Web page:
Well, I´m not too sure about the title because I can only compare it with a couple others. But still, trust me, Addis Ababa is SAFE. Violent crime is unthinkable and the most you will get is a clumsy pickpocket in Merkato if that at all. I've lived here for a while and even my female white friends from the West admit it. "Addis is safer than most parts in Vancouver or Toronto", etc. etc. Even at night, the biggest risk is that by a flee-ridden blind street dog or a raveged beggar who is so weak he can barely walk two steps without tripping over. Ethiopians are well aware that a foreigner is untouchable.
...it will most likely start by someone slapping your arm or hitting you in order to try and get a response out of you so they can start a verbal argument with you while their friend picks your pocket. I had someone try and do this to me, but I knew what was up long before, so I just kept walking. Someone might also yell negative anti-foreigner statements, or anything else to get you pissed off and off balance. My advice is for you to just keep moving and don't stop.
Generally Addis Ababa is a very safe city to be in. People walk the streets at any hour of the night, including women by themselves and you don't really find anything seriously negative going on. One thing you do need to be aware of is the resident scam. This is how it will work. Someone will approach you and ask if you want to see a traditional dance with a coffee ceremony or something along those lines. They might also tell you that today is the only day it is going to happen because it is a "special celebration day" in order to try and pressure you to do it. If you do go along with it, this is what you have to look forward to: They will serve you coffee, food, and most likely a lot of alcohol. Then suddenly it will all end and they will demand you pay them a huge amount of birr for the whole thing. Anywhere from 500 to 1,000 birr. Basically it's a scam because they never tell you how much they are going to charge you up front. My advice is to just pass on the whole thing since it is run by con artists. Another way to know you are being set up is when someone says they work in the hotel they just watched you come out of. Usually you will see the same guy sitting outside a hotel keeping an eye out for new suckers, I mean tourists.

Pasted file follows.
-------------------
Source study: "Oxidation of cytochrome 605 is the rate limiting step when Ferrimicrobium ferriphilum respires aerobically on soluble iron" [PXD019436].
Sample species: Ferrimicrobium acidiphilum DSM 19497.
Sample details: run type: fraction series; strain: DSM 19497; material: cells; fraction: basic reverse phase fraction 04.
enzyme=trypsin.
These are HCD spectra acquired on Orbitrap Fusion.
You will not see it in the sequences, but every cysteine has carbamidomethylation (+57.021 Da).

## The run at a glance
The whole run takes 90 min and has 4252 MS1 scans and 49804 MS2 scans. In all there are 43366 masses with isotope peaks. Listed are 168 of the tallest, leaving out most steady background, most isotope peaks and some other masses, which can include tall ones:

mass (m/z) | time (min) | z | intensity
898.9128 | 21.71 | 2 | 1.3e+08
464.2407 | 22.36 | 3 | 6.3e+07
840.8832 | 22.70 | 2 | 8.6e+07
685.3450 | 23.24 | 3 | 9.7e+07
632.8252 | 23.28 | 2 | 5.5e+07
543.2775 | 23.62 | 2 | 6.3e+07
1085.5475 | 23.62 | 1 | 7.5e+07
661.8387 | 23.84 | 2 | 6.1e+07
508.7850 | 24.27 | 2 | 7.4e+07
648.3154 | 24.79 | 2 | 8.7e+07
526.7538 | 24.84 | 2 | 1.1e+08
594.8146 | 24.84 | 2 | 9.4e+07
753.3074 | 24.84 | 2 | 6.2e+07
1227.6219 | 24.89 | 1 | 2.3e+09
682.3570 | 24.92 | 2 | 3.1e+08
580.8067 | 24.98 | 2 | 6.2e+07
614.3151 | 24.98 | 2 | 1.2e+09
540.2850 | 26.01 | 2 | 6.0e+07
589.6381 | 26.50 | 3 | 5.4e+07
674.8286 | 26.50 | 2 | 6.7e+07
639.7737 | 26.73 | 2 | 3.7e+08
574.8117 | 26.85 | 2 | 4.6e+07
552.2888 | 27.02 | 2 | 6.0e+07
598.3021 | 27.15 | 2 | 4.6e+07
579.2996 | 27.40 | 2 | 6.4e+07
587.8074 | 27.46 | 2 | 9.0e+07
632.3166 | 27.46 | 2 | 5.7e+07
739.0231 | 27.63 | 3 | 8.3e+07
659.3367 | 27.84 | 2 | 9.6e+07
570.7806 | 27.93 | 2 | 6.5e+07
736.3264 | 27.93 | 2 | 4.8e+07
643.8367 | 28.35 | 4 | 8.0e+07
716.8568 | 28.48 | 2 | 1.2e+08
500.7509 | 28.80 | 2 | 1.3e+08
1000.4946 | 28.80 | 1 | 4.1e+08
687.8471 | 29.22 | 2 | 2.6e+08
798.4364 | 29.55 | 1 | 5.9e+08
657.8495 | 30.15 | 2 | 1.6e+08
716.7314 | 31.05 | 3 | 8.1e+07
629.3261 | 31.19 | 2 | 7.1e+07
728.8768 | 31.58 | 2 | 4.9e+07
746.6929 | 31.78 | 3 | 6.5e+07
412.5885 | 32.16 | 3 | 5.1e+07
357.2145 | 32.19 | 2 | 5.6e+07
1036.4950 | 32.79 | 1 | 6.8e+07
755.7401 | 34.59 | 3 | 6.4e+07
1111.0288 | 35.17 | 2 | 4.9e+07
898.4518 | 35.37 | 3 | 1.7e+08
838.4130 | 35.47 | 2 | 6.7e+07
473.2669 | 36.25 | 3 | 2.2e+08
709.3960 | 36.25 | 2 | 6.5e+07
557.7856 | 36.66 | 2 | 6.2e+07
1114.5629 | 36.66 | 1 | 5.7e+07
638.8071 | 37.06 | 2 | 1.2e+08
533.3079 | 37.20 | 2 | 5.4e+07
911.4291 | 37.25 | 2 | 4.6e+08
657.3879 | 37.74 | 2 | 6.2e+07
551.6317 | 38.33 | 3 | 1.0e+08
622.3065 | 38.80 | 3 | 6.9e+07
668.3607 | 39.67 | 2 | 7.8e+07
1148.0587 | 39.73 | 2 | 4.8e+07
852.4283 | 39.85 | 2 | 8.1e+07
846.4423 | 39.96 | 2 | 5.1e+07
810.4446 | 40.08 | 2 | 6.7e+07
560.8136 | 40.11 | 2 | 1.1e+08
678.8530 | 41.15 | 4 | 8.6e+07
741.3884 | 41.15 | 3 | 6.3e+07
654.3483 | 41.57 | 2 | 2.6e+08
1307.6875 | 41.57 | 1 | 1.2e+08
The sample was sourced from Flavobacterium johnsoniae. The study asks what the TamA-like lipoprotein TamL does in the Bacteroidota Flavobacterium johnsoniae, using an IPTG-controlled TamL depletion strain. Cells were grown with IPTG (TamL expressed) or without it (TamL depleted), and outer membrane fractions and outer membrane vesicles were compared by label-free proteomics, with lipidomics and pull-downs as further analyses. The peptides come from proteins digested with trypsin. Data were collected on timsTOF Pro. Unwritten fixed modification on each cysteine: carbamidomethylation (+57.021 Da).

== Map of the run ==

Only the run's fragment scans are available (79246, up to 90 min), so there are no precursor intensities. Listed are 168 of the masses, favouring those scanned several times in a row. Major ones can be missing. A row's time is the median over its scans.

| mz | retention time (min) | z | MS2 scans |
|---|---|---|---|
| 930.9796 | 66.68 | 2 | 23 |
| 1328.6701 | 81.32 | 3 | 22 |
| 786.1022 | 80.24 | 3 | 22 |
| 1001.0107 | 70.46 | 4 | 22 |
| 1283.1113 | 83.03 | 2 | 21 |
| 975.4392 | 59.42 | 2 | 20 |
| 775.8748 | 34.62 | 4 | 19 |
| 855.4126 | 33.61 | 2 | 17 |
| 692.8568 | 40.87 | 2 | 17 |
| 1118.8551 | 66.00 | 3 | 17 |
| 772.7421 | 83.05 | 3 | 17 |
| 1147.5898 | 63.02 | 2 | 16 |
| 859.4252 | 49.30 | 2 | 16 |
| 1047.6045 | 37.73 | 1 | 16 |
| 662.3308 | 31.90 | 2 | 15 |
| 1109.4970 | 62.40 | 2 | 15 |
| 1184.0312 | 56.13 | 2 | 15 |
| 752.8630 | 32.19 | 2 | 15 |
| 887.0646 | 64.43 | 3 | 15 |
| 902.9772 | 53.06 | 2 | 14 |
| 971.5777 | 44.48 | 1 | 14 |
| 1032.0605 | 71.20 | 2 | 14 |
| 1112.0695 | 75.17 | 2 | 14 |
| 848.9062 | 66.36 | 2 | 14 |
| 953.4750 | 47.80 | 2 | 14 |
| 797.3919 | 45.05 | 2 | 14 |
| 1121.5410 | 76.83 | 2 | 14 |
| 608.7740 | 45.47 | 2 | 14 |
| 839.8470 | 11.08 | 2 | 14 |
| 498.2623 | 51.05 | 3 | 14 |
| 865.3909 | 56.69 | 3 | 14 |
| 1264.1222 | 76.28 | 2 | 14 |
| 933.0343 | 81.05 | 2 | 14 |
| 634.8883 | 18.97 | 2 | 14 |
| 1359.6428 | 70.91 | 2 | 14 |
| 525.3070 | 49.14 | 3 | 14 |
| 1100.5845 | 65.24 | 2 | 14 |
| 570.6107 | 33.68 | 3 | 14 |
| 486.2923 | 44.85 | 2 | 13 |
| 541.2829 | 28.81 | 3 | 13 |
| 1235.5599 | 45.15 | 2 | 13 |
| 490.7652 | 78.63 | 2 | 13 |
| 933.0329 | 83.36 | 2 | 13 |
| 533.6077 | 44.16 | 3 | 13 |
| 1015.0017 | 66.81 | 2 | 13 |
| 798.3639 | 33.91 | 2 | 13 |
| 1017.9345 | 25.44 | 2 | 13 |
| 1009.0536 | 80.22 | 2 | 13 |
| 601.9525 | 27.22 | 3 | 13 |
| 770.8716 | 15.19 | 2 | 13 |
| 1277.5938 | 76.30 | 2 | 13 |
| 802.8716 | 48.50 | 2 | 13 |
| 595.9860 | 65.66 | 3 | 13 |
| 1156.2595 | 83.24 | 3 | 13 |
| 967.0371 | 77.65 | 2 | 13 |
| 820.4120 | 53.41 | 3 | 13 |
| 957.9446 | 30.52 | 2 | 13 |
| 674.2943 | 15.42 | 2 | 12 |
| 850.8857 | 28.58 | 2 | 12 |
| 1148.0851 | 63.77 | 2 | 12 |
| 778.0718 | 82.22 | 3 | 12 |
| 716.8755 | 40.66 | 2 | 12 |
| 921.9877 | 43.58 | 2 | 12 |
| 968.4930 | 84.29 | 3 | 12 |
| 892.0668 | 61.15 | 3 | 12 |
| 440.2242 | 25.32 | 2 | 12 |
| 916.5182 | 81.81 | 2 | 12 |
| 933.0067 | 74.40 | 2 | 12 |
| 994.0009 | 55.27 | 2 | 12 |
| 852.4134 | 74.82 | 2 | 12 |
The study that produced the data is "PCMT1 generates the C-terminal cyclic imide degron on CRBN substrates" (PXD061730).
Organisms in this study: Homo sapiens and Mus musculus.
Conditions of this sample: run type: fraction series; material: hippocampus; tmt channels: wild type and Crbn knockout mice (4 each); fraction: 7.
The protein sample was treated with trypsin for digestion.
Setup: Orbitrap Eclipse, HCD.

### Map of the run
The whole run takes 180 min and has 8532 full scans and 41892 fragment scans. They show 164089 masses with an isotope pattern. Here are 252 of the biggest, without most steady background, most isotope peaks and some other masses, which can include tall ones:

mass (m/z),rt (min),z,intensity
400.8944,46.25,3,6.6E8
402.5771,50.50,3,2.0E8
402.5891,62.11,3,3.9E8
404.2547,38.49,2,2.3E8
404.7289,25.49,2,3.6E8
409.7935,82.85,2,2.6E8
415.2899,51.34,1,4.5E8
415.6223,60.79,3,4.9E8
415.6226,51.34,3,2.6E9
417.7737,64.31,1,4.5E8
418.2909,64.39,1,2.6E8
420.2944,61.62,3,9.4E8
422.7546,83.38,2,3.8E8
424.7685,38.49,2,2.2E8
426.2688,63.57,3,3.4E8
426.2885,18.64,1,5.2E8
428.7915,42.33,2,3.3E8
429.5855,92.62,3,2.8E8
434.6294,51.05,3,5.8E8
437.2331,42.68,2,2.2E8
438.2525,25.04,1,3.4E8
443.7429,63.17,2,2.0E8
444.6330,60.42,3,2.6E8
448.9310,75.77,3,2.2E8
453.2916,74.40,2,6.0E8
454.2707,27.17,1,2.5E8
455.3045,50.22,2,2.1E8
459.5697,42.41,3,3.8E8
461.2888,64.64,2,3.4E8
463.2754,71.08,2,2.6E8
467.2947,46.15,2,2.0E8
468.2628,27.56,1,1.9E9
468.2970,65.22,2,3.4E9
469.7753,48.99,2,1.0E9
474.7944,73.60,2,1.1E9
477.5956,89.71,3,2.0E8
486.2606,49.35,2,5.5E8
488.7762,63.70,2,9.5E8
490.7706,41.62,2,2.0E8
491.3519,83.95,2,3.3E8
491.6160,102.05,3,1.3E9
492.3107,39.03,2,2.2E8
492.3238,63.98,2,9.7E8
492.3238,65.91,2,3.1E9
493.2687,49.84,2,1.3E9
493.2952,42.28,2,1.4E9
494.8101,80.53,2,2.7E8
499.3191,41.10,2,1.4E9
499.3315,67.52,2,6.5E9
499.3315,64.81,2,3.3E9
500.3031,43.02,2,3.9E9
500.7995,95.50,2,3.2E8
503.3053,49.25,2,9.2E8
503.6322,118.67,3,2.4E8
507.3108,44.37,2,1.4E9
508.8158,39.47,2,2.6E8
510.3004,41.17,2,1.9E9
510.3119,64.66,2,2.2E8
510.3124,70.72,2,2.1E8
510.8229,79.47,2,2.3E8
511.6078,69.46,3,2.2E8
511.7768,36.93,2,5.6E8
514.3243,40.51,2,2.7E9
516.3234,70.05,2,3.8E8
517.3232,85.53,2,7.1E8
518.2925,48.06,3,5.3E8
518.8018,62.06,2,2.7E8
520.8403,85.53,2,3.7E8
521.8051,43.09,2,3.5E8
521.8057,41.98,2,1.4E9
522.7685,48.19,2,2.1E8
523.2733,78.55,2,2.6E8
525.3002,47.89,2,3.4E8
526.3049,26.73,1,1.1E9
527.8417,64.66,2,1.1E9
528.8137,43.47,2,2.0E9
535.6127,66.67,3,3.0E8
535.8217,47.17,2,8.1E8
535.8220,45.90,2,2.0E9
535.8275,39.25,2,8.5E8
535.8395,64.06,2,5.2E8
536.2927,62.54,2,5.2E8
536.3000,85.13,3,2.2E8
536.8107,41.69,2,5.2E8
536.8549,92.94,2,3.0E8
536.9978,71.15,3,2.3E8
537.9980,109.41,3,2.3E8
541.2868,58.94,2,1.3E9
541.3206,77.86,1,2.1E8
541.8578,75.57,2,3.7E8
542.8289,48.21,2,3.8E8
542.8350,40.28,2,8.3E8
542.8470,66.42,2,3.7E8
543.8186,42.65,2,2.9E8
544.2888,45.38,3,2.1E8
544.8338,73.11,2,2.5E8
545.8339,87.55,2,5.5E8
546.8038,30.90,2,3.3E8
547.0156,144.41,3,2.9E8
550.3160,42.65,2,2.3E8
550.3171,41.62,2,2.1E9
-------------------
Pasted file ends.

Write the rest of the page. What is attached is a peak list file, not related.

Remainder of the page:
There are no ATMs in the transit area, and the restaurants do not take cards. 12 hours with an 11 year old kid, that is NOT a good memory. To leave the transit area we had to pay for a transit visa, but they did not accept credit cards ...
Be sure to bring cash if you have to spend some time between your flights!
When walking the streets of Addis you might run in to some friendly guy just chatting along. Eventually he will tell you there is a cultural show just today and lead you of to some scrubby bar. Well inside a group of ladies will start to dance and you'll be offered a drink and also to invite them for one. THE DRINKS ARE NOT CHEAP. There are people who ended up payin up to 200 U$ I paid 30 birr.
Addis Ababa is full of beggars. I personally find it extremely difficult. People will follow you where ever you go to. You just have to move along and although it is hard, ignore them. I once had one guy following me for about 3 hours.
The streets and pavements in the centre of Addis Ababa are dilapidated, and big holes are usual. Be careful where you put your feet.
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